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Let $F_n$ denote the free group on $n$ generators $x_1,\ldots , x_n$.

Recall that an element $\varphi\in\mathrm{Aut}(F_n)$ is an IA automorphism if it induces the identity on the abelianization $F_n/[F_n,F_n]=\mathbb{Z}^n$. In other words, $\varphi$ is in the kernel of the induced map $\mathrm{Aut}(F_n)\to Gl(n,\mathbb{Z})$. This kernel is denoted $\mathrm{IA}_n$.

Does every $\varphi\in\mathrm{IA}_n$ have a fixed point in the complement of the commutator subgroup $[F_n,F_n]$?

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  • $\begingroup$ Why do you think it might be true for $n\ge 3$? $\endgroup$ – Mark Sapir Jul 31 '13 at 14:19
  • $\begingroup$ @MarkSapir Wishful thinking, mostly. I am interested in any information or references regarding IA automorphisms of free groups. $\endgroup$ – Mark Grant Jul 31 '13 at 14:28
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    $\begingroup$ Did you look at elements of the Torelli subgroup for a punctured surface? $\endgroup$ – Mark Sapir Jul 31 '13 at 14:34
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    $\begingroup$ As Mark says, just take a pseudo-Anosov homeomorphism of a genus g surface with 1 boundary component which lies in Torelli subgroup. Then, even up to conjugation, only the peripheral elements are fixed, and they are in the commutator subgroup. $\endgroup$ – Misha Jul 31 '13 at 15:32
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    $\begingroup$ You can construct examples with no fixed elements at all, out of the examples mentioned by Misha. Let $S$ be of genus $g$ with $1$ boundary component, consider two isomorphisms from $\pi_1(S)$ to $F_n$ taking the boundary component to two nonconjugate elements, push forward two Torelli pseudo-Anosov mapping classes on $S$ under these two isomorphisms respectively to get two $IA_n$ automorphisms of $F_n$ fixing different conjugacy classes, then multiply high powers of those automorphisms together. The resulting $IA_n$ automorphism will fix no conjugacy classes at all. $\endgroup$ – Lee Mosher Jul 31 '13 at 22:02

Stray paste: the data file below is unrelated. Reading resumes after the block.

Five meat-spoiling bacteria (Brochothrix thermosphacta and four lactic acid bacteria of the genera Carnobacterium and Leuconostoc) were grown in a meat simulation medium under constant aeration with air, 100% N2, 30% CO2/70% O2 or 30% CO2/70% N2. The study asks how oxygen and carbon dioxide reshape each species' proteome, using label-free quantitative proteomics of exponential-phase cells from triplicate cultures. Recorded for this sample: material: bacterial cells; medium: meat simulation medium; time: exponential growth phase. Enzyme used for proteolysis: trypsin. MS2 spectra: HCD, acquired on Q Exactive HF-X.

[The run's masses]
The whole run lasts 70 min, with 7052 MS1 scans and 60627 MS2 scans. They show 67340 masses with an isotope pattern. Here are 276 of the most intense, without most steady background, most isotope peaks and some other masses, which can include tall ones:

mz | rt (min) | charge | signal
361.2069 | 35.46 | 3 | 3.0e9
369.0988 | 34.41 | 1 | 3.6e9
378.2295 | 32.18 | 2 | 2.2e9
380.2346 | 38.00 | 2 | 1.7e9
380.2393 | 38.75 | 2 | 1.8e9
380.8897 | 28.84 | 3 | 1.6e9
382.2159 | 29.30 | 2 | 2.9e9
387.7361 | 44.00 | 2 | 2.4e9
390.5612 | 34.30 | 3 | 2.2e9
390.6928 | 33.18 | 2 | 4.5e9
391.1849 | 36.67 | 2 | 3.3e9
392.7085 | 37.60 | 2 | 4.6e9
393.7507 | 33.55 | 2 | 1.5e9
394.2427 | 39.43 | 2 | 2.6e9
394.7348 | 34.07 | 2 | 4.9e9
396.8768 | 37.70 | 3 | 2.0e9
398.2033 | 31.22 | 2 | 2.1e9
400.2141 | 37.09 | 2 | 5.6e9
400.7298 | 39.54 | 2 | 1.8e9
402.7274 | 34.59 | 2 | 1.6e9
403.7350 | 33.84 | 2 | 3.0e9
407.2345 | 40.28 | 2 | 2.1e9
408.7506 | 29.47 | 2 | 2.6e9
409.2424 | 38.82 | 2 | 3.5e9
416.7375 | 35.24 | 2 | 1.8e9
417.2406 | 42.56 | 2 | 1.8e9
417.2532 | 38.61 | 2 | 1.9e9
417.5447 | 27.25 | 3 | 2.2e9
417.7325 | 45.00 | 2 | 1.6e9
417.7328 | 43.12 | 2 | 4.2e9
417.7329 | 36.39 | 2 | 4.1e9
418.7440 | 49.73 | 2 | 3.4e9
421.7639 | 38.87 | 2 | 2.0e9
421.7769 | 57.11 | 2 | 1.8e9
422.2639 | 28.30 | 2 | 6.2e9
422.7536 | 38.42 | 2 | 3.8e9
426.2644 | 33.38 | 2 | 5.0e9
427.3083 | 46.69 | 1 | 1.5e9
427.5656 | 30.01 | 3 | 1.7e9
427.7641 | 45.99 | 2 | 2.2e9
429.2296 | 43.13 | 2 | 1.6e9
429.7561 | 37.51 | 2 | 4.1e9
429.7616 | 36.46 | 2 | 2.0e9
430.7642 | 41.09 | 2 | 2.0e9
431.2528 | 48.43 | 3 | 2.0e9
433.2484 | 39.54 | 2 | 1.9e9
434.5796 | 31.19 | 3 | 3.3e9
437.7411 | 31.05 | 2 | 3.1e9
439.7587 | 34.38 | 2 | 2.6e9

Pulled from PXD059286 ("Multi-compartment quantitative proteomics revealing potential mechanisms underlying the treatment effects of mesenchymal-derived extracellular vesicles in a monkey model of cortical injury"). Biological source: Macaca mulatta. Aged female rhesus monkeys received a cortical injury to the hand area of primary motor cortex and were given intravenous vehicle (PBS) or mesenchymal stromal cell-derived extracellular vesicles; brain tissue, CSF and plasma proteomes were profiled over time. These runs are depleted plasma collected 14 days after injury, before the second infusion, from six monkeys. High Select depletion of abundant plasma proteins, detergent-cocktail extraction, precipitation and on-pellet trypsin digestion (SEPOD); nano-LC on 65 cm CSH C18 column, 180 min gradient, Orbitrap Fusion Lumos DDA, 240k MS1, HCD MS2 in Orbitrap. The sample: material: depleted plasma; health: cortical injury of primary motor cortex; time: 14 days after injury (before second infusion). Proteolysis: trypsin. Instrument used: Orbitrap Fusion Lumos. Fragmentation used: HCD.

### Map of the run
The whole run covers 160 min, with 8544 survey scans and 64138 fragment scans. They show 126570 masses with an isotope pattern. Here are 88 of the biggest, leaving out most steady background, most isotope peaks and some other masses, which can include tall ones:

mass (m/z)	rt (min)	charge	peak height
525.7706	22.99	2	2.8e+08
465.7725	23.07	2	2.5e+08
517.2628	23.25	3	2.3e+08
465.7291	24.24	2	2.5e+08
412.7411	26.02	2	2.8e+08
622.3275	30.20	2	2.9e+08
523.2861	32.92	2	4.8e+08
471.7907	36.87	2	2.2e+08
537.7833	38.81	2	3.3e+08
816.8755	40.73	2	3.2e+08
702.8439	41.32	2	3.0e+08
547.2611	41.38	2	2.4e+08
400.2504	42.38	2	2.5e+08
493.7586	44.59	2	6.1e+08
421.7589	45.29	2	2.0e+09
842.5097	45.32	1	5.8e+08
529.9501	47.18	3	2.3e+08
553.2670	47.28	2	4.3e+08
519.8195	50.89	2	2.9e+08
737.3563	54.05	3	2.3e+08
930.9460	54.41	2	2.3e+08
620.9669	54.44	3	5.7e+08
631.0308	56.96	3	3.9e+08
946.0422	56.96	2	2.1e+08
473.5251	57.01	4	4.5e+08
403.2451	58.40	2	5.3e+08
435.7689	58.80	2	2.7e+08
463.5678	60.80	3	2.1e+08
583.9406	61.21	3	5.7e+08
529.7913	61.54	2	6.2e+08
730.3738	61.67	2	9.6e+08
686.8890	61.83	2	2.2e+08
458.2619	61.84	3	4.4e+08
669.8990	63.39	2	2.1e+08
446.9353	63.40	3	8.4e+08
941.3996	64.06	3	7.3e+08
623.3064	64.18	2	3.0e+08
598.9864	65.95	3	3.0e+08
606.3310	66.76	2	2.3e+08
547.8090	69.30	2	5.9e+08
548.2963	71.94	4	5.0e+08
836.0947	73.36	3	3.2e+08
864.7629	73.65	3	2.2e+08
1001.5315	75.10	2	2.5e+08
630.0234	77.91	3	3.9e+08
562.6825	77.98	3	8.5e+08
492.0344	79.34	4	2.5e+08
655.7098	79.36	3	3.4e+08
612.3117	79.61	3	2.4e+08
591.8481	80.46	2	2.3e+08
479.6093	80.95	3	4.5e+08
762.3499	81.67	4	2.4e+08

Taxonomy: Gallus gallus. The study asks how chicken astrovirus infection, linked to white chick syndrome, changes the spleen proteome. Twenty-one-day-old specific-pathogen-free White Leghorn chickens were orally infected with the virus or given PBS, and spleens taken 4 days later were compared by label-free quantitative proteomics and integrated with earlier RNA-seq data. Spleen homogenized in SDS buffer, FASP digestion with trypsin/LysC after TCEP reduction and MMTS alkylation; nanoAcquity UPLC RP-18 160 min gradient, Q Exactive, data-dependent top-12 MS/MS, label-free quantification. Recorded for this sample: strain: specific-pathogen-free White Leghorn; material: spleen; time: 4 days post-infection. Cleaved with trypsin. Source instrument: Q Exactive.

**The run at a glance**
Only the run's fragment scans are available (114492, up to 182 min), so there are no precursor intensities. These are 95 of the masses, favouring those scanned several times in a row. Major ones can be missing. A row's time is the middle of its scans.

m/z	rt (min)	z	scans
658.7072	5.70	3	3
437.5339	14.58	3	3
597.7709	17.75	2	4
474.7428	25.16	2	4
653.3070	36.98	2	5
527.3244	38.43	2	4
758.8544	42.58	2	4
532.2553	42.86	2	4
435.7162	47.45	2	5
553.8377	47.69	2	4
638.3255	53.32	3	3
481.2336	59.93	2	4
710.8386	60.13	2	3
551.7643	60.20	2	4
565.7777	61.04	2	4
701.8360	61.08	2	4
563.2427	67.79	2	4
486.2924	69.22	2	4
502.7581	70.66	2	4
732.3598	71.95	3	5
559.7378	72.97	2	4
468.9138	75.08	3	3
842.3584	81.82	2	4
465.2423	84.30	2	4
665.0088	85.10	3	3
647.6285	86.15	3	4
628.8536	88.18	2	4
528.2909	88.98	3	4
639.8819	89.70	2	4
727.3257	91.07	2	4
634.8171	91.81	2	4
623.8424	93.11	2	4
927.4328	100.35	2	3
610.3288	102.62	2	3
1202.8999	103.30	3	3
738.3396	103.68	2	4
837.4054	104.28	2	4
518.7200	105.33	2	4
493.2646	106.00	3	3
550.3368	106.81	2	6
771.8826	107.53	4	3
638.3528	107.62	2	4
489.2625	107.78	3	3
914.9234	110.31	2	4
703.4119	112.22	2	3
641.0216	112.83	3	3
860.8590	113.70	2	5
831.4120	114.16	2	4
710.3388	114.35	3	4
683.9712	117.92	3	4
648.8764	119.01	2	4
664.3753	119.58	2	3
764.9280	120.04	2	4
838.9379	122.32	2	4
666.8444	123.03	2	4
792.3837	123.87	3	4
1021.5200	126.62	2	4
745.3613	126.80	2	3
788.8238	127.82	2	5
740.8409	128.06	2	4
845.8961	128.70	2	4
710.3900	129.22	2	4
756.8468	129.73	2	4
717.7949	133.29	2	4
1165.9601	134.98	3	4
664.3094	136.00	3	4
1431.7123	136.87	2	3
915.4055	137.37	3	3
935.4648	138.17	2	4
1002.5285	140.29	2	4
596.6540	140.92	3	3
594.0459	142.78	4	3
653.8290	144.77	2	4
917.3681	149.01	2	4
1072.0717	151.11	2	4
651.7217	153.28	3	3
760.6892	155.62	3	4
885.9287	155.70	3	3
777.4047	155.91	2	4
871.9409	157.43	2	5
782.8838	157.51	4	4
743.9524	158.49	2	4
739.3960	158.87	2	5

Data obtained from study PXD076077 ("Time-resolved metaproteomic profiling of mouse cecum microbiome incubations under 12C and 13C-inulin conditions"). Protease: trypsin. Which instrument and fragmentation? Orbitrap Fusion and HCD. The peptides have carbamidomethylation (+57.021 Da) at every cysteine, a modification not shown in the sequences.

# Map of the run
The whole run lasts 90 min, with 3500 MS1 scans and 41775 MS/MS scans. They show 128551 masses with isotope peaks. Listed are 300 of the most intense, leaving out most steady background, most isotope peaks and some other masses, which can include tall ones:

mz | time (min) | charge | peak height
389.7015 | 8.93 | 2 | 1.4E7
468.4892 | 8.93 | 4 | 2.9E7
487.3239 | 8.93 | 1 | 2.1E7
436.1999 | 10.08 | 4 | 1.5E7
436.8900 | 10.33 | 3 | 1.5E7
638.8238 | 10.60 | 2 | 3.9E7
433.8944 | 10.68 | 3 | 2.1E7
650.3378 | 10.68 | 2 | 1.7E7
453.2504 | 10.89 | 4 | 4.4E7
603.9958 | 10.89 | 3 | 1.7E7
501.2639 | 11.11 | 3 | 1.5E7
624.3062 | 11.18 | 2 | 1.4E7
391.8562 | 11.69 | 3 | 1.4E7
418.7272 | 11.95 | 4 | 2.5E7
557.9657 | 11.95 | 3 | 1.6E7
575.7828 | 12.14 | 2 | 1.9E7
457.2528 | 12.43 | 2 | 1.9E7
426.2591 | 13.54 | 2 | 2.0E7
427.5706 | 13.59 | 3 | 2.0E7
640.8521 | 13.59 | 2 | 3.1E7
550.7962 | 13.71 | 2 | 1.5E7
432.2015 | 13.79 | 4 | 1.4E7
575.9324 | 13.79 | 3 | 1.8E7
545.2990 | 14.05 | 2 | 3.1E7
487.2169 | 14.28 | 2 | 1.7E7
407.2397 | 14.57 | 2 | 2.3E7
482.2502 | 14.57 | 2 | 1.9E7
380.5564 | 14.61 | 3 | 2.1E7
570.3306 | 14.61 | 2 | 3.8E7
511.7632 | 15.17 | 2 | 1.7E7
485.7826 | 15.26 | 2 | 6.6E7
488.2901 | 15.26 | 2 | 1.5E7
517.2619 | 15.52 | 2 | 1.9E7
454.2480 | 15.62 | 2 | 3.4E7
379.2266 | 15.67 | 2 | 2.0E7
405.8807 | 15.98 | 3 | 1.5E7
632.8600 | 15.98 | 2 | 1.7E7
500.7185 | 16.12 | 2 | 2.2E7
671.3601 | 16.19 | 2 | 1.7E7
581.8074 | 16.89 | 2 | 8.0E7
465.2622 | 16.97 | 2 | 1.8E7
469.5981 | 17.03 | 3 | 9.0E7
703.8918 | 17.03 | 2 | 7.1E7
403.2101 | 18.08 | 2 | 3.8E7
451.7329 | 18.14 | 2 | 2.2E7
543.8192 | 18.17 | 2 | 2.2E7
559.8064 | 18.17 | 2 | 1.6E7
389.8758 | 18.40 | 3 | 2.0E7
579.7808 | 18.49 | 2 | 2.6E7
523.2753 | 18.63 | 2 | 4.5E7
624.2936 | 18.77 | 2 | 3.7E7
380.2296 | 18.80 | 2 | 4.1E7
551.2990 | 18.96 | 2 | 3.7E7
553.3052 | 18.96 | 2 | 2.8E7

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Here's a compilation of some of the answers given in comments.

As pointed out by Mark Sapir and Misha, if $S$ is a compact surface with one boundary component whose fundamental group is equipped with an isomorphism $\alpha : \pi_1(S) \to F_n$, and if $f : S \to S$ is any pseudo-Anosov homeomorphism, then the outer automorphism of $\pi_1(S)$ induced by $f$ ($\leftrightarrow$ the mapping class of $f$) pushes forward via $\alpha$ to give an outer automorphism $\phi$ of $F_n$ whose only periodic conjugacy classes are those associated to the boundary component of $S$. So for any automorphism representing $\phi$, all of its fixed points are in the commutator subgroup. And one can easily construct such a pseudo-Anosov $f$ which is in the Torelli subgroup of the mapping class group of $F_n$: apply Penner's recipe, taking two filling, separating curves $c,d$ and composing a positive Dehn twist about $c$ with a negative Dehn twist about $d$. The (outer) automorphism of $F_n$ induced by such an $f$ is in $IA_n$.

But from those examples, one can construct further $IA_n$ outer automorphisms whose only periodic conjugacy class is the identity. To do this, pick two isomorphisms $\alpha_1,\alpha_2 : \pi_1 S \to F_n$ taking the conjugacy class represented by $\partial S$ to two distinct conjugacy classes in $F_n$. Let $\phi_1,\phi_2$ be the two $IA_n$ outer automorphisms of $F_n$ obtained by pushing $f_*$ forward via $\alpha_1,\alpha_2$ respectively, so their fixed conjugacy classes are distinct from each other. Then for high powers of the exponents, the $IA_n$ outer automorphism $\phi_1^i \phi_2^j$ has no periodic conjugacy class at all; this is a consequence of Theorem 1 of this recent preprint of Pritam Ghosh.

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